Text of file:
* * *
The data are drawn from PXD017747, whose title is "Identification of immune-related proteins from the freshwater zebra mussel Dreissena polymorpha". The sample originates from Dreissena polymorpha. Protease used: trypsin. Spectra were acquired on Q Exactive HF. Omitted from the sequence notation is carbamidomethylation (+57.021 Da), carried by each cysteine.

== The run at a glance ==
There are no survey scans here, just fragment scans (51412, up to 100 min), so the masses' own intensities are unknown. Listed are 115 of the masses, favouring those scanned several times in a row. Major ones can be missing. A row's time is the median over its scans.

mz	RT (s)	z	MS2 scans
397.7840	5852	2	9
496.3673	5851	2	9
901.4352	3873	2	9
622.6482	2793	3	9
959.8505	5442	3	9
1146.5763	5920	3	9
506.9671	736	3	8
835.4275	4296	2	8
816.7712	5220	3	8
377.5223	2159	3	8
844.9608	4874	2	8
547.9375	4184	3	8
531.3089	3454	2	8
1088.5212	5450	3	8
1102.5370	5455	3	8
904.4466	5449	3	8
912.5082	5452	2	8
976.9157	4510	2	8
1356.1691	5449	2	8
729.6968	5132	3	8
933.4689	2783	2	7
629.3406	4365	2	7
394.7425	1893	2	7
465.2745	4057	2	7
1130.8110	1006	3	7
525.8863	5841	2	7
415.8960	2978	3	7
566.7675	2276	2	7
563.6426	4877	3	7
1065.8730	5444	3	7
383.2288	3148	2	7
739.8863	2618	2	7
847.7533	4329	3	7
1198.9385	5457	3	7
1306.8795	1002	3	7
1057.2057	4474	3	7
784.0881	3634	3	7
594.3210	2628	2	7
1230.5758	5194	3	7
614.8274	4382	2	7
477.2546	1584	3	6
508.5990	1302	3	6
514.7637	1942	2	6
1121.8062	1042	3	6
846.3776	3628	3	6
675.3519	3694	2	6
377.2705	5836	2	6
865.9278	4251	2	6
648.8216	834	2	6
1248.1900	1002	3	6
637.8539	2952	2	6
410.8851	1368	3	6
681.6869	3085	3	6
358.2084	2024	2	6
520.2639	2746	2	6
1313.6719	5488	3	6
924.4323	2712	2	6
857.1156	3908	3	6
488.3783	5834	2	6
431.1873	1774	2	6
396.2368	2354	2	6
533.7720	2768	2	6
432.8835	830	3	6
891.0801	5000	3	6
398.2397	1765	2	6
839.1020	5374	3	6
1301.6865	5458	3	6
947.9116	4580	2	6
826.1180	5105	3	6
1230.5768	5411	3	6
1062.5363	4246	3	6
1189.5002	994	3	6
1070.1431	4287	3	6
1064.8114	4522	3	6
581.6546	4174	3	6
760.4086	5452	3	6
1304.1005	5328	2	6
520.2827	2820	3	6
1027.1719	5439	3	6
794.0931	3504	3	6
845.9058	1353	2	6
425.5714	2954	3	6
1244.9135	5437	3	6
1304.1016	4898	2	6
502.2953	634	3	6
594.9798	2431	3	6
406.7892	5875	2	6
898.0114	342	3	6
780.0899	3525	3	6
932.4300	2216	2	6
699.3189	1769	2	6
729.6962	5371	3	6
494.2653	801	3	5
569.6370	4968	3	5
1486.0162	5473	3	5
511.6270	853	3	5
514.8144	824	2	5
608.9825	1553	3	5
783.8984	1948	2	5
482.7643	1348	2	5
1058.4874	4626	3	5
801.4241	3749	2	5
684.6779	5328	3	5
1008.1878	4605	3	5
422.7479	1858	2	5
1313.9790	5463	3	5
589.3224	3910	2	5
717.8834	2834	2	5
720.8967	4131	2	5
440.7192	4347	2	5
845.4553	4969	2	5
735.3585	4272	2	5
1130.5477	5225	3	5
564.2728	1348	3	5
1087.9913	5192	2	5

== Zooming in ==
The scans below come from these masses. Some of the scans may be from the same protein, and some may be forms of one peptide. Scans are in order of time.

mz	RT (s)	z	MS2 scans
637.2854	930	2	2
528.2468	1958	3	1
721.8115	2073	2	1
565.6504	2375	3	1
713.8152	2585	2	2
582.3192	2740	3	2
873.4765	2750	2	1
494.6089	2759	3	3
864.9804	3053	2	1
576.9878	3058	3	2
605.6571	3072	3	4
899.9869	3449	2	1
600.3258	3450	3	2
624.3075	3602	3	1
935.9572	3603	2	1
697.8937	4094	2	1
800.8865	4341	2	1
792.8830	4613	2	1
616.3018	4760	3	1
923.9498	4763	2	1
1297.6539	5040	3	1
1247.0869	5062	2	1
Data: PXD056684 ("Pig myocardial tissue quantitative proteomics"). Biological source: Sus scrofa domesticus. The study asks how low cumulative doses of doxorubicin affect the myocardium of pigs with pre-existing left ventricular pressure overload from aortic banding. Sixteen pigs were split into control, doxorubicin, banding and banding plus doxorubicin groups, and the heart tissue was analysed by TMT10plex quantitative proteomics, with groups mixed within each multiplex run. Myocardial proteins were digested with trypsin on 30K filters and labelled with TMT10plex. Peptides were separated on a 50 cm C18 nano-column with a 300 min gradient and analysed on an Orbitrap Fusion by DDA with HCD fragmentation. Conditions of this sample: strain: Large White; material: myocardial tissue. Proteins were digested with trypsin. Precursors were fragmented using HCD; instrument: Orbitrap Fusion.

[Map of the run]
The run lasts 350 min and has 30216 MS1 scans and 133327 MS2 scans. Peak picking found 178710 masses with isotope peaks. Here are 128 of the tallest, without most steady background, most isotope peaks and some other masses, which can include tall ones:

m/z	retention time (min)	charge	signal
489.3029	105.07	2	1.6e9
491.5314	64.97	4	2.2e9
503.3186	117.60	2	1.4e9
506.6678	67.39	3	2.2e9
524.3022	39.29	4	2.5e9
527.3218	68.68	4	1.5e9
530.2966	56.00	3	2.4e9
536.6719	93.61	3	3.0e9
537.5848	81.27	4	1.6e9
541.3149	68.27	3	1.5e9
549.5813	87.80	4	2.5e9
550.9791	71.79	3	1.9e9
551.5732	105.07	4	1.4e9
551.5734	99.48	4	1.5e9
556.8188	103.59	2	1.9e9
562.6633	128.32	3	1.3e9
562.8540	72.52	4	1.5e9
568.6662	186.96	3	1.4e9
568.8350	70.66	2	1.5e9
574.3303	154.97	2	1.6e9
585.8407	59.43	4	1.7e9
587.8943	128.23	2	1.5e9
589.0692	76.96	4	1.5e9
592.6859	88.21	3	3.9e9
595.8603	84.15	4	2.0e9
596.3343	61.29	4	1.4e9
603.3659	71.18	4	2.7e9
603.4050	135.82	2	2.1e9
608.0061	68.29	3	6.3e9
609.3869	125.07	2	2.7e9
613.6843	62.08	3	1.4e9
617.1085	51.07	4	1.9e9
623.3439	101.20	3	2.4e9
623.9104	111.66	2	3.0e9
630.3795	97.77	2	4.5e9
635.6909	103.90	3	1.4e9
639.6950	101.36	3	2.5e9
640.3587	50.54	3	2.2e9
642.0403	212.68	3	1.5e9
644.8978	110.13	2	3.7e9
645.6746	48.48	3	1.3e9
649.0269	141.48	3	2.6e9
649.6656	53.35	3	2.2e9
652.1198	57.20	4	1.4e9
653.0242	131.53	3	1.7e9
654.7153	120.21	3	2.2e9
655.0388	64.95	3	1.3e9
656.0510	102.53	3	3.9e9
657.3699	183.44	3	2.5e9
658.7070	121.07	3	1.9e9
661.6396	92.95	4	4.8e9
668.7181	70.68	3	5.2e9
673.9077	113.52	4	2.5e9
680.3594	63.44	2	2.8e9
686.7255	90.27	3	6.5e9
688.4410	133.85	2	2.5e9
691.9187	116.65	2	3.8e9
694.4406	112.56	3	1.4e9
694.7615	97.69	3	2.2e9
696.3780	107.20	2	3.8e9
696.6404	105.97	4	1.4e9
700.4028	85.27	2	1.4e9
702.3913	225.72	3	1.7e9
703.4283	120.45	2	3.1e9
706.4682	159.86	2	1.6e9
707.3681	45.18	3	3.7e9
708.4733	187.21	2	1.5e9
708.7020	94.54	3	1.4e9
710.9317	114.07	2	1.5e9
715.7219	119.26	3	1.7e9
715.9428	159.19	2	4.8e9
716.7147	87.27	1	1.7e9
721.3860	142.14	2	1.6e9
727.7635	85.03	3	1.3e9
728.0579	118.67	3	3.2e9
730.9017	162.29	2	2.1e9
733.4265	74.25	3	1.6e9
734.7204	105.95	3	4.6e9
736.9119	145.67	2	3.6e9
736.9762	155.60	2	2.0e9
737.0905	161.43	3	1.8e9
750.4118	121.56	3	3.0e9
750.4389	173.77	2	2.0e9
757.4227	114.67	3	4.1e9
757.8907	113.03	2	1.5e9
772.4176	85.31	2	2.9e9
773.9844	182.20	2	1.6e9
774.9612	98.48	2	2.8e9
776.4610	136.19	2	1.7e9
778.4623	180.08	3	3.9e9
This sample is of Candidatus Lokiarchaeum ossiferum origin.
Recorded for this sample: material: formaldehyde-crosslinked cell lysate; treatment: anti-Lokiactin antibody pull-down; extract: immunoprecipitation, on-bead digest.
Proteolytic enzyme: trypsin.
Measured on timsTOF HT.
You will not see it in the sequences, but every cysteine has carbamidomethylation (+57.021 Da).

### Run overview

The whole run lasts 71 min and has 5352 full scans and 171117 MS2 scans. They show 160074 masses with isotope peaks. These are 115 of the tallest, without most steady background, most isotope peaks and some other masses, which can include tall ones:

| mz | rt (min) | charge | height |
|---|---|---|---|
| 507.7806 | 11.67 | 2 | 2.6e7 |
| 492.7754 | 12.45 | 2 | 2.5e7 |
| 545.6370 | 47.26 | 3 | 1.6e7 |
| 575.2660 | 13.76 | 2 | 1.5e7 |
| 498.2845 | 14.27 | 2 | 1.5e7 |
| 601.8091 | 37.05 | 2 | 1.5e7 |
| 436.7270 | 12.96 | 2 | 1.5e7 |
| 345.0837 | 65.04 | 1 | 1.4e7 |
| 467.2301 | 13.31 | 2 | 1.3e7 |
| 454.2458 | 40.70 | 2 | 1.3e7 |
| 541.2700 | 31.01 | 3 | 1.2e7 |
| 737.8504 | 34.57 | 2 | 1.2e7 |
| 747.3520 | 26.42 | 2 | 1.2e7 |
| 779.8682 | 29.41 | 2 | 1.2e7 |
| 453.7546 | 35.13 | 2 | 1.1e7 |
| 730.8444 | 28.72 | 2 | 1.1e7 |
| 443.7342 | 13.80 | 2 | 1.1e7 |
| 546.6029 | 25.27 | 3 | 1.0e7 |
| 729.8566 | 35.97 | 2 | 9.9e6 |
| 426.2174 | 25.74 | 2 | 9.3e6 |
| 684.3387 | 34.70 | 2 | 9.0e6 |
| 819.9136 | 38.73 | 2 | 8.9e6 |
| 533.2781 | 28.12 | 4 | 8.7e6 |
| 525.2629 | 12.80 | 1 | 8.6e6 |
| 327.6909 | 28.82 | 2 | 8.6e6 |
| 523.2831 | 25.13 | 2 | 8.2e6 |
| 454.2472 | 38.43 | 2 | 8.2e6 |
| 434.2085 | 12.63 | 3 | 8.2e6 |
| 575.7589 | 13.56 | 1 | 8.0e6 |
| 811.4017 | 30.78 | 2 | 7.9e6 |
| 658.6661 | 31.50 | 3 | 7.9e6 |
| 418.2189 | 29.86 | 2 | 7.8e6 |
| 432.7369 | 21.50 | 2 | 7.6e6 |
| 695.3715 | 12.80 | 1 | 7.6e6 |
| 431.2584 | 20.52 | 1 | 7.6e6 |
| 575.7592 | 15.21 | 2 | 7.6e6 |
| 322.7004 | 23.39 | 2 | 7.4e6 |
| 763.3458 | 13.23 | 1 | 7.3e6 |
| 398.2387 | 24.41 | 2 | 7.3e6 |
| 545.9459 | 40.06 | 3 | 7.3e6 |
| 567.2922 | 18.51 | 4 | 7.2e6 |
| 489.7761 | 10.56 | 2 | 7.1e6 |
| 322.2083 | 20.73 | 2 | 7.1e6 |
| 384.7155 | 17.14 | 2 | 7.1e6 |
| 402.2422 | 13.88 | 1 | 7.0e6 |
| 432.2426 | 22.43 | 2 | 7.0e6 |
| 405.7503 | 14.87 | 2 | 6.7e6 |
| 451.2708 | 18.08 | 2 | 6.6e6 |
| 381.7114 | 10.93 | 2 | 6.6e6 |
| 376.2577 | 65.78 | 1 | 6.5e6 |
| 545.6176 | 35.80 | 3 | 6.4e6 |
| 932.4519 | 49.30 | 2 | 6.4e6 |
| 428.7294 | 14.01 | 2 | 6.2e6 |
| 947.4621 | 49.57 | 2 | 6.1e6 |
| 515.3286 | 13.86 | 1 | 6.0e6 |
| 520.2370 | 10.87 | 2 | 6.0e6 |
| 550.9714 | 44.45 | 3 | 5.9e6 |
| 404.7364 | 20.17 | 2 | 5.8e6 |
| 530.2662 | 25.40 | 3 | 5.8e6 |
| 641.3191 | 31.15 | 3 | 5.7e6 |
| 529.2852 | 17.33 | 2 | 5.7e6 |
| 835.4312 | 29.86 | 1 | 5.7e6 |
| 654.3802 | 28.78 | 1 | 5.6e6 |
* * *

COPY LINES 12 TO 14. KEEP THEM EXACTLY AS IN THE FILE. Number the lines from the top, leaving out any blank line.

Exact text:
835.4275	4296	2	8
816.7712	5220	3	8
377.5223	2159	3	8